Cut a straight line with a circular saw looks easy enough. However, even a skilled carpenter cannot boast of making a perfectly straight cut without using a guide. No one can freehand a cut without drawing a line to follow either. It takes a lot of practice to become confident with your circular saw, but the right tips make a world of difference.
In this article, we will go over how to make a circular saw guide to cut a straight line with a circular saw and how to use a straight metal edge instead. We’ll also discuss which method is the best for different cases.
Before you start, please be advised that circular saws are dangerous. Please follow the manufacturer’s instructions and ensure you are not using it unsupervised if you are a beginner. If you are a beginner, learn to take care of your tools here.
Using a straight metal edge as a guide is an excellent way to cut a straight line with a circular saw if you haven’t made a proper guide or left yours at home. It follows the same principle as a prepared guide, except you have to consider the distance between your blade and the base every time you cut.
What You Need
Before starting your project, here’s what you’ll need:
- A Metal straight edge, either four feet or eight feet depending on the width of the board you are cutting.
- A metal ruler or measuring tape
- a sharp lead pencil
- two clamps
- Foam insulation board or four three-foot ribbed down 2”x4” wooden planks
Step One: Secure your Board
First things first, we have to secure the board you want to cut so that it doesn’t move while it’s being cut. We also want to place it so that we don’t cut anything underneath it, like your work table. You can put it over a waste sheet of insulation foam or place ribbed down 2”x4” wooden sheets.
Step Two: Mark and Measure
You need to measure the distance between the blade from the base on either side of your circular saw. Once you choose which side will face the cut, write down the distance between the blade and the base on the opposite side, facing away from the cut. Add that number to the width you wish to cut and mark that with a pencil at the top and bottom edge of the wooden sheet you are cutting.
Step Three: Clamp the Straight Edge
Place the straight edge flat side down on your wooden sheet. Align the straight edge with the top and bottom marks you made and secure clamps on either side to ensure it does not move. If the straight edge has a thicker side, make sure it’s facing the cut so that your saw has more leverage.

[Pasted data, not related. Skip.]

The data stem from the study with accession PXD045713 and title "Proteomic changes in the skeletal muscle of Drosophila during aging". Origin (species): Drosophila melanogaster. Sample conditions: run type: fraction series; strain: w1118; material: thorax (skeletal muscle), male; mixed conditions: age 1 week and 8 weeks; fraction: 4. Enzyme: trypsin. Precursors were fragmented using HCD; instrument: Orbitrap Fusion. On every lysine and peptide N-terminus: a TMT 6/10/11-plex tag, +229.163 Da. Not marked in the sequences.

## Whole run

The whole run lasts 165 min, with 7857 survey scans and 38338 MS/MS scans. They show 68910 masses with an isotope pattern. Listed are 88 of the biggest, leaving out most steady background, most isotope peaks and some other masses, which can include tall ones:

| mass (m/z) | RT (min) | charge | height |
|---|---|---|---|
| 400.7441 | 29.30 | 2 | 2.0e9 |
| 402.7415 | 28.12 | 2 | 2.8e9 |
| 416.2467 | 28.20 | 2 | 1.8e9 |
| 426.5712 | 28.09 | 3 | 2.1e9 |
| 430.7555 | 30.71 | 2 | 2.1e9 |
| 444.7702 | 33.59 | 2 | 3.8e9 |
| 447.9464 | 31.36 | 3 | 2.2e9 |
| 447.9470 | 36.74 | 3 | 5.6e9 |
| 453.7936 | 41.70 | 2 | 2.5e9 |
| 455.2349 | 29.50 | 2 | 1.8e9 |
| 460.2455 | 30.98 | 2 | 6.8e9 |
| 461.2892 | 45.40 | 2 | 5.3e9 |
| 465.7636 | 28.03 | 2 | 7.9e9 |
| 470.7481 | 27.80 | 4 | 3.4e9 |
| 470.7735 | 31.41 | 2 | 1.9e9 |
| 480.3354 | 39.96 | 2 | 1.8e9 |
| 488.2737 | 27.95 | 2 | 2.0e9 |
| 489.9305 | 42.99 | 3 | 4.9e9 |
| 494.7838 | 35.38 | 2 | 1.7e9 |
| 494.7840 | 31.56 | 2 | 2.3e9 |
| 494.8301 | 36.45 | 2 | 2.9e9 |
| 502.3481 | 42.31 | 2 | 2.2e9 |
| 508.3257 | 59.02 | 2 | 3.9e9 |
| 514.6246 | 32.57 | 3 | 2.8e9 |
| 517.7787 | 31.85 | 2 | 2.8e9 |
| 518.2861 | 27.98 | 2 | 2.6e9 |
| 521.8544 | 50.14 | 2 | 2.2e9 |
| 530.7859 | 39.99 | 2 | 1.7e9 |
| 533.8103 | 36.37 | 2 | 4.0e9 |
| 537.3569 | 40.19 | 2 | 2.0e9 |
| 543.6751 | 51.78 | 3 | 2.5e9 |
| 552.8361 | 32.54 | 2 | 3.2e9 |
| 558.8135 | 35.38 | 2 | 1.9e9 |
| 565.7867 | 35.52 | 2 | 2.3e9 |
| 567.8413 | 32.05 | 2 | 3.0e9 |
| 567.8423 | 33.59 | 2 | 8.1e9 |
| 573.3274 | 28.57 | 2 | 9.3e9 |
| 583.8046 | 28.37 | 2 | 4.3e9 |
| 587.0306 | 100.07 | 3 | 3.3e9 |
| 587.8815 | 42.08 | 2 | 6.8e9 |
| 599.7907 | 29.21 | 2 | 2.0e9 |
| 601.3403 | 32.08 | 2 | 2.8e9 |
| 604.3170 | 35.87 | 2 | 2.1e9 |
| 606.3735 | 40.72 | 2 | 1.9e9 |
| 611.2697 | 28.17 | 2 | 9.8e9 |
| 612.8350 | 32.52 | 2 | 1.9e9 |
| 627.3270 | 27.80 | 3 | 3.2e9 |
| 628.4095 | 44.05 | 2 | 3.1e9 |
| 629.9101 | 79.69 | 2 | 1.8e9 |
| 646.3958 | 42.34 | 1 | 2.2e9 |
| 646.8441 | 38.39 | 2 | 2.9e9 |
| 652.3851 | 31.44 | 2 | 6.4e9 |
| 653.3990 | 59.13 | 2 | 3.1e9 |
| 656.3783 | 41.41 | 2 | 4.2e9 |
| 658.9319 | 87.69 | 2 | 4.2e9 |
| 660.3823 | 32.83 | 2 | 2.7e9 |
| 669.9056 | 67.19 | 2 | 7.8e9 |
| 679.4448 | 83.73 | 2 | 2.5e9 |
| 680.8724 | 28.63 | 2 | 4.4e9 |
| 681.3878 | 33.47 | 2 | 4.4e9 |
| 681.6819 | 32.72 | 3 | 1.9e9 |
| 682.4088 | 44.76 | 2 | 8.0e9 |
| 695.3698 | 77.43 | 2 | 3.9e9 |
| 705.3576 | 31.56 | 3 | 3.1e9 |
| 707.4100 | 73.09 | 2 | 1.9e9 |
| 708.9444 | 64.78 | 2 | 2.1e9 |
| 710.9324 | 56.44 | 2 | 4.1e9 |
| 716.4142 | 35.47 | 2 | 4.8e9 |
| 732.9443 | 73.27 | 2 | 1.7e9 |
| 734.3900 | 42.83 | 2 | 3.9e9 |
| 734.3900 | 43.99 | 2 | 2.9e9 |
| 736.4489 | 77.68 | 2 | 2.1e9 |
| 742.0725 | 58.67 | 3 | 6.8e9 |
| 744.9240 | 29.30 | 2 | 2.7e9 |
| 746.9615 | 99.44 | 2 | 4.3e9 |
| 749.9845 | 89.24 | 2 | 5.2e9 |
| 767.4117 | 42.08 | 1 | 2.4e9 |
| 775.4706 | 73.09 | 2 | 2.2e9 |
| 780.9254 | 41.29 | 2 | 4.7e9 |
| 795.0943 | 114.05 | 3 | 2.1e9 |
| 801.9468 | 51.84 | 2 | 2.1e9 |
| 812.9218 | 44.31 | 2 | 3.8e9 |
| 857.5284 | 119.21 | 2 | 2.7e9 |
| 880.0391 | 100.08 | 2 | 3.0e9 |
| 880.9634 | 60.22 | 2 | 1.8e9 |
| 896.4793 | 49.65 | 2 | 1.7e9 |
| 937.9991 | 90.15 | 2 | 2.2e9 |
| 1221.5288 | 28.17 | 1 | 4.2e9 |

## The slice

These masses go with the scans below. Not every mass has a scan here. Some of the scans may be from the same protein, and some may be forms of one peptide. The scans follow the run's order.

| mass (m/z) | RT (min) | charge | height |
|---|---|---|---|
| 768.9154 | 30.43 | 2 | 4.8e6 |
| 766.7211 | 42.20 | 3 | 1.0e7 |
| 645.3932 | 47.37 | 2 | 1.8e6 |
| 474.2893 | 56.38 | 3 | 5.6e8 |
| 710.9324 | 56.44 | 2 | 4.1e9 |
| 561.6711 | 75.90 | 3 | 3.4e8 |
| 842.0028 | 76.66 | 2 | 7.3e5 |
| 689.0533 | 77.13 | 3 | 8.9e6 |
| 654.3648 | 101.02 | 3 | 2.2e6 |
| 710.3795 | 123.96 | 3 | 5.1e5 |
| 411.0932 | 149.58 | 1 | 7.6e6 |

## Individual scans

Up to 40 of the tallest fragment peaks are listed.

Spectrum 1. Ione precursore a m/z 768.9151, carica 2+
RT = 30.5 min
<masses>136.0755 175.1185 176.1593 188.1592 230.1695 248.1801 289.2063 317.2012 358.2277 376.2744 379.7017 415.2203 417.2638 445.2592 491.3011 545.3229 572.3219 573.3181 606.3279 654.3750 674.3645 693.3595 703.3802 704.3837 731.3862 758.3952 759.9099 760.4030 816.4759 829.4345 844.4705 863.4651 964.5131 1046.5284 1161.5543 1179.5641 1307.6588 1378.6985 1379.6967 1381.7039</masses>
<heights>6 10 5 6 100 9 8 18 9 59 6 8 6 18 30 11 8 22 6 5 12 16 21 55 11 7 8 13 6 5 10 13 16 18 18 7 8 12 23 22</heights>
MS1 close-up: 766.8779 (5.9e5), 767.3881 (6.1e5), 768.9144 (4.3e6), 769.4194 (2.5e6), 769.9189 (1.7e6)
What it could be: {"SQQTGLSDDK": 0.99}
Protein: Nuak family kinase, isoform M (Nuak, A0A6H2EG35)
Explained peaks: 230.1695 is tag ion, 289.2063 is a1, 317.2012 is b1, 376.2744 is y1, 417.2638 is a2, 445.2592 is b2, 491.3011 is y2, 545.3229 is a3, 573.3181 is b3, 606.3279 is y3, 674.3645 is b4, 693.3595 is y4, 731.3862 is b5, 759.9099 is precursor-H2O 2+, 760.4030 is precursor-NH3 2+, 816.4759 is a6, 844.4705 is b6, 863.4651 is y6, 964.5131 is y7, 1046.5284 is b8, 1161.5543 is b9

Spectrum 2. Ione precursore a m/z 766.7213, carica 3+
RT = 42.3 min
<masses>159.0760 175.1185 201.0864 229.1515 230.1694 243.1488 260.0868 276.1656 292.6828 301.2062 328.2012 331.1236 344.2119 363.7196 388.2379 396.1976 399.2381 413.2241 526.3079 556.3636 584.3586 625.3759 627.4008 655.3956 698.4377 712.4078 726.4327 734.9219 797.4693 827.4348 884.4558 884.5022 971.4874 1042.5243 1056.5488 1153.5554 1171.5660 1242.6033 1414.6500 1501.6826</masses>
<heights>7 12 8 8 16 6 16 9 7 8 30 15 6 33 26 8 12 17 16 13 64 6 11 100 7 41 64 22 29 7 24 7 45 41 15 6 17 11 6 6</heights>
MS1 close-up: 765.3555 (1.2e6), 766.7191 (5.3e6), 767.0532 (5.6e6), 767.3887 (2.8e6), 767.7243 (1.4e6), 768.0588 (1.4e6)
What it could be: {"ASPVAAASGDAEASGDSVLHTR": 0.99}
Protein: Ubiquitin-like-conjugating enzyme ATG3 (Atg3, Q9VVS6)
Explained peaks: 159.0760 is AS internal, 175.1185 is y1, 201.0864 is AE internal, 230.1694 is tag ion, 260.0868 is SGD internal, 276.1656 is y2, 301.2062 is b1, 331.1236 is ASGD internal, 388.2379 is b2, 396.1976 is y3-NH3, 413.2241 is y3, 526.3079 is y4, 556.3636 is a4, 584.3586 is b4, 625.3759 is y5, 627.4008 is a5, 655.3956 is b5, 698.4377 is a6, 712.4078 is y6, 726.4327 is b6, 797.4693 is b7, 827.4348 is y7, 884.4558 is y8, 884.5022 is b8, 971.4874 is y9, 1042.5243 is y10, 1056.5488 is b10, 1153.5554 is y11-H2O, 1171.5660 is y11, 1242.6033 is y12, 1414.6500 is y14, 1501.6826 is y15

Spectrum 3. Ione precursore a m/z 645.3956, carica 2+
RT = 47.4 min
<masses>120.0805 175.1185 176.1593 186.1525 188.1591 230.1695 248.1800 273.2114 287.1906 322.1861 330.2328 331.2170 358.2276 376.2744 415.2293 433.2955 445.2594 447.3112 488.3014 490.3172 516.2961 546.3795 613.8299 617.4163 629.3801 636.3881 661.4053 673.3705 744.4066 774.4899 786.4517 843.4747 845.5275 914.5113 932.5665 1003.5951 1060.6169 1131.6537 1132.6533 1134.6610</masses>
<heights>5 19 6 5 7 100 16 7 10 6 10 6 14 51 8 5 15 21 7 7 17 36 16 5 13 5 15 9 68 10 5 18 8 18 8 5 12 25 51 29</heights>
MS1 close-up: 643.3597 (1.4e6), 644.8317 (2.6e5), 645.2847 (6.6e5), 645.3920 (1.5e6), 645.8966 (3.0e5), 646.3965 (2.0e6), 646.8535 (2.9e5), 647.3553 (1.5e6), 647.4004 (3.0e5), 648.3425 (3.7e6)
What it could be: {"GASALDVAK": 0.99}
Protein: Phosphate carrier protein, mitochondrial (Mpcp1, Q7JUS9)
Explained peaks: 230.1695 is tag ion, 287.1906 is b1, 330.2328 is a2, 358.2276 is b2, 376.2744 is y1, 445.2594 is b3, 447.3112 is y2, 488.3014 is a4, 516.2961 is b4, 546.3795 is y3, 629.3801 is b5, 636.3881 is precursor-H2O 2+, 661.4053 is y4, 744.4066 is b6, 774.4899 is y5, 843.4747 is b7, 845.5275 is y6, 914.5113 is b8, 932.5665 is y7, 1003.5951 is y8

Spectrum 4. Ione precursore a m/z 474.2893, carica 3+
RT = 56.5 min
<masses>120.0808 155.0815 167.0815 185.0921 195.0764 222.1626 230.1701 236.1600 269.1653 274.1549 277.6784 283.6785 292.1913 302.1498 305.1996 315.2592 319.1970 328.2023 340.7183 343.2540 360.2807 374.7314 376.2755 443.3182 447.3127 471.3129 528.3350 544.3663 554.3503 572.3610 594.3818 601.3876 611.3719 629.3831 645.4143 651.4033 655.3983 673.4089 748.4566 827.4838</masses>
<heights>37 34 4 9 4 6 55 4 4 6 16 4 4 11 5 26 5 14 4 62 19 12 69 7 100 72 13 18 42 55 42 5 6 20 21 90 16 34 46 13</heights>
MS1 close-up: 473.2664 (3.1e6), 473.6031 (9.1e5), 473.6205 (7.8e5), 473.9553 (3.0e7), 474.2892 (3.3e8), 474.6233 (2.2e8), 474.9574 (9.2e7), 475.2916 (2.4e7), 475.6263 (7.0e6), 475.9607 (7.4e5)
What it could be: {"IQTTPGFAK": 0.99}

Step Four: Start Cutting
Place your saw with the shoe pressed against the clamped down straight edge. Align it for the cut and turn the blade on while keeping it a few millimeters away from the start point.
Once the blade runs at top speed, slowly start pushing it forward using both hands to keep it steady. It is hard to keep it straight initially, but once you’re a few inches into the cut, the saw prefers to stay moving along a straight path.
Step Five: Finish Cutting
Push your blade on a little further than where the board ends before pulling it away and turning it off. This makes sure that the end doesn’t curve to one side. Step back and admire the straight edge you just cut.
The best method for beginners when using a circular saw is to rely on a guide. Even professionals rely on a guide for projects in which the edge line is essential, like cabinetry or flooring.
What You Need
- Half inch-thick sheet of plywood
- a measuring tape
- A straight fence post
- Wood glue
- hammer and nails
- Insulation foam or 2”x4” wooden planks
- two clamps
Step One: Glue and Nail Your Fence
Glue your fence onto the sheet of plywood. While attaching your fence post, make sure that each side of the fence is wider than the base of your saw. Wait for the glue to dry, and then nail it down onto the plywood with a hammer to make it extra secure.
Step Two: Cut the Guide
Place the saw on one side of the fence and push it along while pressing against it to keep it straight. It will cut off all the access wood. Repeat the process on the other side of the fence to accommodate the other side of the base.
Step Three: Prepare Your Board for Cutting
Now your guide is complete. You can follow the same steps as when using the straight edge to ensure that your board is stable enough for cutting. Since things moving unexpectedly cause the most accidents.
Step Four: Mark Your Measurements and Start Cutting
Measure how much to wish to cut and mark the top and bottom of the sheet of wood. Notice how we did not have to accommodate the circular saw base. This saved us time and left us with less margin for error.
Step Five: Clamp Your Guide
Now decide which side of the blade will face the cut and place the guide onto the plywood with the matching side facing the cut. Align the guide using the marks at the top and bottom of the sheet and clamp it down at both ends.
Step Six: Start Cutting
Start and finish cutting the same way you would while using a straight edge as a guide. Step back and admire your work.
Our Final Thoughts
Using a guide to help you cut a straight line with a circular saw makes it easy for beginners to get professional-level cuts. You can save time in the long run by preparing a guide for your saw. If you don’t have time to make a guide or forgot your guide at home, you can also use a straight edge but have to accommodate another measurement while cutting.
Always be safe while using a circular saw since it’s the most dangerous and the most helpful tool in carpentry.